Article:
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  • Writer's pictureKidney Foundation of WNY

New York State Living Donor Support Act

New York State adopted its Living Donor Support Act at the end of 2022. The act is intended to encourage living organ donation by providing financial support to living donors and through educational initiatives.

The act will create a living donor support program under the State Department of Health to “pay the living donor expenses for living donors who are residents of the state and make a living donation in which the ultimate recipient, either directly or through paired donation is a resident of the state.”

While several states have adopted laws which provide tax credits to living donors, New York’s Living Donor Support Act is the first with provision for direct reimbursement to the donors.

"The New York State Living Donor Support Act sets a nationwide precedent for removing the financial obstacles that are in the way of living organ donors who are considering taking this altruistic action," LaVarne A. Burton, President of the American Kidney Fund, said at the time of its passage.

Reimbursement under the program will include lost wages or the economic value of sick days, travel and lodging, childcare and elder care expenses, and costs of medications and care associated with the living donation surgery that are not covered by health insurance. The law sets limits to the time and amounts considered, and the program won’t pay for costs which would otherwise be covered by other sources, such as paid medical leave, as well as “a reasonable limitation” of costs to the state.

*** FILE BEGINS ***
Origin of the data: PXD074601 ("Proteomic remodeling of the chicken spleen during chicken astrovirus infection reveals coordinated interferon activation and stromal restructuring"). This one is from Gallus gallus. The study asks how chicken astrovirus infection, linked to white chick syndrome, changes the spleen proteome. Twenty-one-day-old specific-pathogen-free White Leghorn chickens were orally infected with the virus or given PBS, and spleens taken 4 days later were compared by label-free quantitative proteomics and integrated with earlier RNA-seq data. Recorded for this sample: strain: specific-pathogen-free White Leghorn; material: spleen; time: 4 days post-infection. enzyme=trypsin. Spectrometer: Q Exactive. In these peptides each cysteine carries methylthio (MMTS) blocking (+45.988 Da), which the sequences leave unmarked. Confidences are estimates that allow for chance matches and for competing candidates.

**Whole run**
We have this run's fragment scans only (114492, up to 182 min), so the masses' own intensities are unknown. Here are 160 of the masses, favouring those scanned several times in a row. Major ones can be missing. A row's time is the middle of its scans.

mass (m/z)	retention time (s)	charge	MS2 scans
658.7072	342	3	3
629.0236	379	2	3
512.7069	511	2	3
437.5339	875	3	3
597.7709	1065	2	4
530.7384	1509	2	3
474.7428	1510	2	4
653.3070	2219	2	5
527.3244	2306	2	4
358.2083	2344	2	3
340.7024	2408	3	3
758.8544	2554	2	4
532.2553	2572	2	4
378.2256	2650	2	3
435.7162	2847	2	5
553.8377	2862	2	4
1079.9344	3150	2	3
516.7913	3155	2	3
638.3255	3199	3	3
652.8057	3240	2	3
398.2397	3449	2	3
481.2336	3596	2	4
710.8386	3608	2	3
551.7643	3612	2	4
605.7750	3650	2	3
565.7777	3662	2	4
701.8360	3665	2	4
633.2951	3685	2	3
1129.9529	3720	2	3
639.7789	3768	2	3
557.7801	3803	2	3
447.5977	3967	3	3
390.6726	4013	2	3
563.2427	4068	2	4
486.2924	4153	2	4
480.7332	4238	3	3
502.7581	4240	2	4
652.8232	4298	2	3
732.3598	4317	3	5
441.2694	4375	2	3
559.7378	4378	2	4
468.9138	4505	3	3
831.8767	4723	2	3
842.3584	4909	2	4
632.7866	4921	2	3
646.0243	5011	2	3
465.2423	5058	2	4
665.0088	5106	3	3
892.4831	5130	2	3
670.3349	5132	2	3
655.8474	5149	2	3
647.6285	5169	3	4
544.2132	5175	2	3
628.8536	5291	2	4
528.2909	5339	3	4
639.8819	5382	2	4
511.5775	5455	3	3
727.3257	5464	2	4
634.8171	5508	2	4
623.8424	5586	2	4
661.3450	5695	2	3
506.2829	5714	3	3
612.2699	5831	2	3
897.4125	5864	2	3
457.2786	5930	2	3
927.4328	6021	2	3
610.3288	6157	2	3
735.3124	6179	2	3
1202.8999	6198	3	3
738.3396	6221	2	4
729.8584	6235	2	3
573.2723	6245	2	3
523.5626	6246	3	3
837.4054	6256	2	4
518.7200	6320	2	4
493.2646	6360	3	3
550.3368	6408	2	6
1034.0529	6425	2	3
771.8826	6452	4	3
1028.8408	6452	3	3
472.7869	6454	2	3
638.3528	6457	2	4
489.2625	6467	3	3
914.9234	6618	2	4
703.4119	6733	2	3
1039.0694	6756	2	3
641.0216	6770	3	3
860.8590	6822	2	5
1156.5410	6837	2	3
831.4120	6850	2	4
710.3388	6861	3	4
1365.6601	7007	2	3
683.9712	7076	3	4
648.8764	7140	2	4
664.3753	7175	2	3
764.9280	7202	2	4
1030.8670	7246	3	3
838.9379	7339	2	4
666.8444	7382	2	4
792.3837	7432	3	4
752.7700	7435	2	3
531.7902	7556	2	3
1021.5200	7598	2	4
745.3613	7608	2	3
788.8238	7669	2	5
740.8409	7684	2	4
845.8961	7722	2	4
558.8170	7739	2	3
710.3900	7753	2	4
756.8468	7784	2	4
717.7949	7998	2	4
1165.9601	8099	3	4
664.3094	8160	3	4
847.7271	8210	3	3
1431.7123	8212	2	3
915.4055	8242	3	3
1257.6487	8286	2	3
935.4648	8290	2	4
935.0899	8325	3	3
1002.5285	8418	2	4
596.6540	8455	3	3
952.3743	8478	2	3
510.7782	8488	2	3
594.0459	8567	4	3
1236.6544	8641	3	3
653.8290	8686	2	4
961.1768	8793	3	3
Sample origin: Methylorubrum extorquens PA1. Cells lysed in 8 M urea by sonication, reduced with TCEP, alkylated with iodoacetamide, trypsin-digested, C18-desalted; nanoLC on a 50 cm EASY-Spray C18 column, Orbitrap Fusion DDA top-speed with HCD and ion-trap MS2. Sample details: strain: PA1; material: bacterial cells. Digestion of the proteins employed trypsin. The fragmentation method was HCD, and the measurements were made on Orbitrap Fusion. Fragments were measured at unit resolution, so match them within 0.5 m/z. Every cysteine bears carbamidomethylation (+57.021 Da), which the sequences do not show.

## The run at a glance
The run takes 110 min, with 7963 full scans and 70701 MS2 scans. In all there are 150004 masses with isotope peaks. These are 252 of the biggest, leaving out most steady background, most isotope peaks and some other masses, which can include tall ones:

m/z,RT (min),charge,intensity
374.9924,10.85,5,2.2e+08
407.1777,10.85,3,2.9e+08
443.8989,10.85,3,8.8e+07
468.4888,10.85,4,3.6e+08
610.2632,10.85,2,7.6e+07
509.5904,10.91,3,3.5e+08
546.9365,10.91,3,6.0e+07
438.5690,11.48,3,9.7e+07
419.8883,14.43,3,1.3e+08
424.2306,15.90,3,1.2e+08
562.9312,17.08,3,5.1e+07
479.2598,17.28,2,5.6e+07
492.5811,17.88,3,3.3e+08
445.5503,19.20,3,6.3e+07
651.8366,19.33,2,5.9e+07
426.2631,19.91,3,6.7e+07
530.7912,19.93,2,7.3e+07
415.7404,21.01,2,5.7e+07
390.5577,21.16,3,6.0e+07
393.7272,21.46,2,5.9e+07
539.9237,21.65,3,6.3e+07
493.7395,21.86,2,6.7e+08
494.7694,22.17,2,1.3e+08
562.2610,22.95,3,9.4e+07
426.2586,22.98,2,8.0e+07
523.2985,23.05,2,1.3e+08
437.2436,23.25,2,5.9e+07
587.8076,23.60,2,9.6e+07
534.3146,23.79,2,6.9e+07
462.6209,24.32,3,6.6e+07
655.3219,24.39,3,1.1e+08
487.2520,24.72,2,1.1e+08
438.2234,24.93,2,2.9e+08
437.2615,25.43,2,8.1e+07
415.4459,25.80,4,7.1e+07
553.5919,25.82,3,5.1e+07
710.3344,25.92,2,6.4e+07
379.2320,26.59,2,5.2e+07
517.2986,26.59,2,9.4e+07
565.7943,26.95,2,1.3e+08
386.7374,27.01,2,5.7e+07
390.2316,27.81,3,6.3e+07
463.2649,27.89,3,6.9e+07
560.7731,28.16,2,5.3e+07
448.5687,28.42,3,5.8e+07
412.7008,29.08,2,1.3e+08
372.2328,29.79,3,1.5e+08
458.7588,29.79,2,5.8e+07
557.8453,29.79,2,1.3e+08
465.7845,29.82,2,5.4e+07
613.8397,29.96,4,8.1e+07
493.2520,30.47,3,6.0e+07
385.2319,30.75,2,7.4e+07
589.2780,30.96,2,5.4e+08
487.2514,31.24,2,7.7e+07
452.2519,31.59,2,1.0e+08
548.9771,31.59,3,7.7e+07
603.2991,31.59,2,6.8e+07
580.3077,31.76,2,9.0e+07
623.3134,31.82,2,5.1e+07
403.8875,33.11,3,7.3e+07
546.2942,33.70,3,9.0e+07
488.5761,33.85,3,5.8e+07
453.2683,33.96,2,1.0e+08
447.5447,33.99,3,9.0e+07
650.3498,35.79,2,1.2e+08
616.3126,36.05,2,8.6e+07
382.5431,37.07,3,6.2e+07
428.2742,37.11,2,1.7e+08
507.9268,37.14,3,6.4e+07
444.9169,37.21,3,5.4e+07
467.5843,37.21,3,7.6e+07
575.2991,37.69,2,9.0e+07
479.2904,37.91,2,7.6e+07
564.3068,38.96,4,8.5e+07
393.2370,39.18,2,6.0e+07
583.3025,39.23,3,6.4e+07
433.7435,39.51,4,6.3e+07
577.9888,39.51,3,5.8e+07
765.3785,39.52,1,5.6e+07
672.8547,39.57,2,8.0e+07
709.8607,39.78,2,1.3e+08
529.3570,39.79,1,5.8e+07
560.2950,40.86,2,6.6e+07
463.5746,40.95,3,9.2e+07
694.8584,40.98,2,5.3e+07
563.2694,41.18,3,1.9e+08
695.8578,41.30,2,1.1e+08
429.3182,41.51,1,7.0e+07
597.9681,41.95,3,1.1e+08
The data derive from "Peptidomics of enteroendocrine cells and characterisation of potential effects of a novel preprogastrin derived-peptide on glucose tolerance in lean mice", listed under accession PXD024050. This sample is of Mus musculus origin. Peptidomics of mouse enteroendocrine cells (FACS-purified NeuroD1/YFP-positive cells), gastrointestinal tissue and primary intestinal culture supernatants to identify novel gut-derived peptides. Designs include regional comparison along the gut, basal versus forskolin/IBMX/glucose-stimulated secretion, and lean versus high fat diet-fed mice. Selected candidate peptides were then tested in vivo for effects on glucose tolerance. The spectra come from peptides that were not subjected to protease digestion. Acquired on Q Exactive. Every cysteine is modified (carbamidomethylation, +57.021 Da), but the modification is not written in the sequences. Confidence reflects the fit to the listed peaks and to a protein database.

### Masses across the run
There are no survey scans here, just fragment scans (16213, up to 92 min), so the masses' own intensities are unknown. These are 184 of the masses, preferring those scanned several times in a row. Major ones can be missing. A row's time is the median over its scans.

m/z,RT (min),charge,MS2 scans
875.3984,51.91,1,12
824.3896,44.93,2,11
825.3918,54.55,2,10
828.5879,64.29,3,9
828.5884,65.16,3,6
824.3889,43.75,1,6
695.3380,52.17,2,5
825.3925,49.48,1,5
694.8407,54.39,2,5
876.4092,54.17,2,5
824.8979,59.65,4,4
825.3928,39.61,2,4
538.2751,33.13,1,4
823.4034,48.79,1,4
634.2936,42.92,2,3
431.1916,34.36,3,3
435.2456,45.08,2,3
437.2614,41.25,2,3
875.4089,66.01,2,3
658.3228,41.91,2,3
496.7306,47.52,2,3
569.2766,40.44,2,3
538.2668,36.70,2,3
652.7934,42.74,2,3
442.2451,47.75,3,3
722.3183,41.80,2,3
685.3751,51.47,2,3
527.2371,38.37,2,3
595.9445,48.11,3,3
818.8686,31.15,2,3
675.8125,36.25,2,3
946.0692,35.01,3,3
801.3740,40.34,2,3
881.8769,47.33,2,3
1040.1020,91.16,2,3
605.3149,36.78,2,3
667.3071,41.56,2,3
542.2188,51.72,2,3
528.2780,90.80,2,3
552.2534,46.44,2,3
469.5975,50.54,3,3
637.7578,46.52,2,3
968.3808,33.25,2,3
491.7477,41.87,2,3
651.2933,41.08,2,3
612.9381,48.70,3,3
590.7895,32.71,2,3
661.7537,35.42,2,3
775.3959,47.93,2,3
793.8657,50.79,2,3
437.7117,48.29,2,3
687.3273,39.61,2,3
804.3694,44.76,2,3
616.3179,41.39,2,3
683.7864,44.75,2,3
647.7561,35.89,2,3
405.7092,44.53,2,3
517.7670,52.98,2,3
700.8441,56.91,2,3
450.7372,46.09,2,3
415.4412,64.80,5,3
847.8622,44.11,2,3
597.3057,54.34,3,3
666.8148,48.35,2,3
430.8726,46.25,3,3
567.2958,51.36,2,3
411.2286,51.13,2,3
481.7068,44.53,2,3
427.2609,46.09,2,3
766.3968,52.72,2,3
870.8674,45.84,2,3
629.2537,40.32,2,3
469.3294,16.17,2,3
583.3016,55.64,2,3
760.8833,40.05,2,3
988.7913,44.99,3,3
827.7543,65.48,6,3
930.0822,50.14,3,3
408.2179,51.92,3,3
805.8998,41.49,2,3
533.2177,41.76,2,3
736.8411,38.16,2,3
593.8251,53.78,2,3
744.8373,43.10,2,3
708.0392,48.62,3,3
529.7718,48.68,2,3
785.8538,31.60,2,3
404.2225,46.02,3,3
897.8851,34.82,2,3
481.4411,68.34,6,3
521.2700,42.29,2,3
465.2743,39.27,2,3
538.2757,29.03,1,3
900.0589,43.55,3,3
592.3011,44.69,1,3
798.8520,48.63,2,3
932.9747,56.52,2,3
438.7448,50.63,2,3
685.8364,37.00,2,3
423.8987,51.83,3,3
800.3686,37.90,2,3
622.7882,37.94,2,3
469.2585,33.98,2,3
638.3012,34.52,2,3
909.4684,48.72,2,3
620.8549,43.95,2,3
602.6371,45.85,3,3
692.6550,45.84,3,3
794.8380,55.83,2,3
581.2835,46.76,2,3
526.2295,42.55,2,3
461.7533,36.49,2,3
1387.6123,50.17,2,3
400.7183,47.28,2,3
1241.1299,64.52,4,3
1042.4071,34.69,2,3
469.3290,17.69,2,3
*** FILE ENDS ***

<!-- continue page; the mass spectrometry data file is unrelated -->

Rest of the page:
A news release from the American Kidney Fund further explains, “When a living donor donates an organ, the recipient's health insurance typically pays for all of the living donor's medical costs associated with the transplant surgery. However, out-of-pocket expenses, such as the ones covered by the Living Donor Support Act, are not necessarily covered, leaving the donor with a significant financial burden that could dissuade them from donating an organ. Removing such barriers to living donation is sound public policy that will help increase the supply of much needed organs and save the lives of New Yorkers on the organ transplant waiting list.”

The law also includes a requirement that a nephrologist or primary care practitioner treating certain chronic kidney disease patients provide transplant education materials.

The bill, introduced by Senator Gustavo Rivera and Assemblymember Richard Gottfried, passed both houses of the New York State legislature with strong bipartisan support and was signed by Gov. Kathy Hochul.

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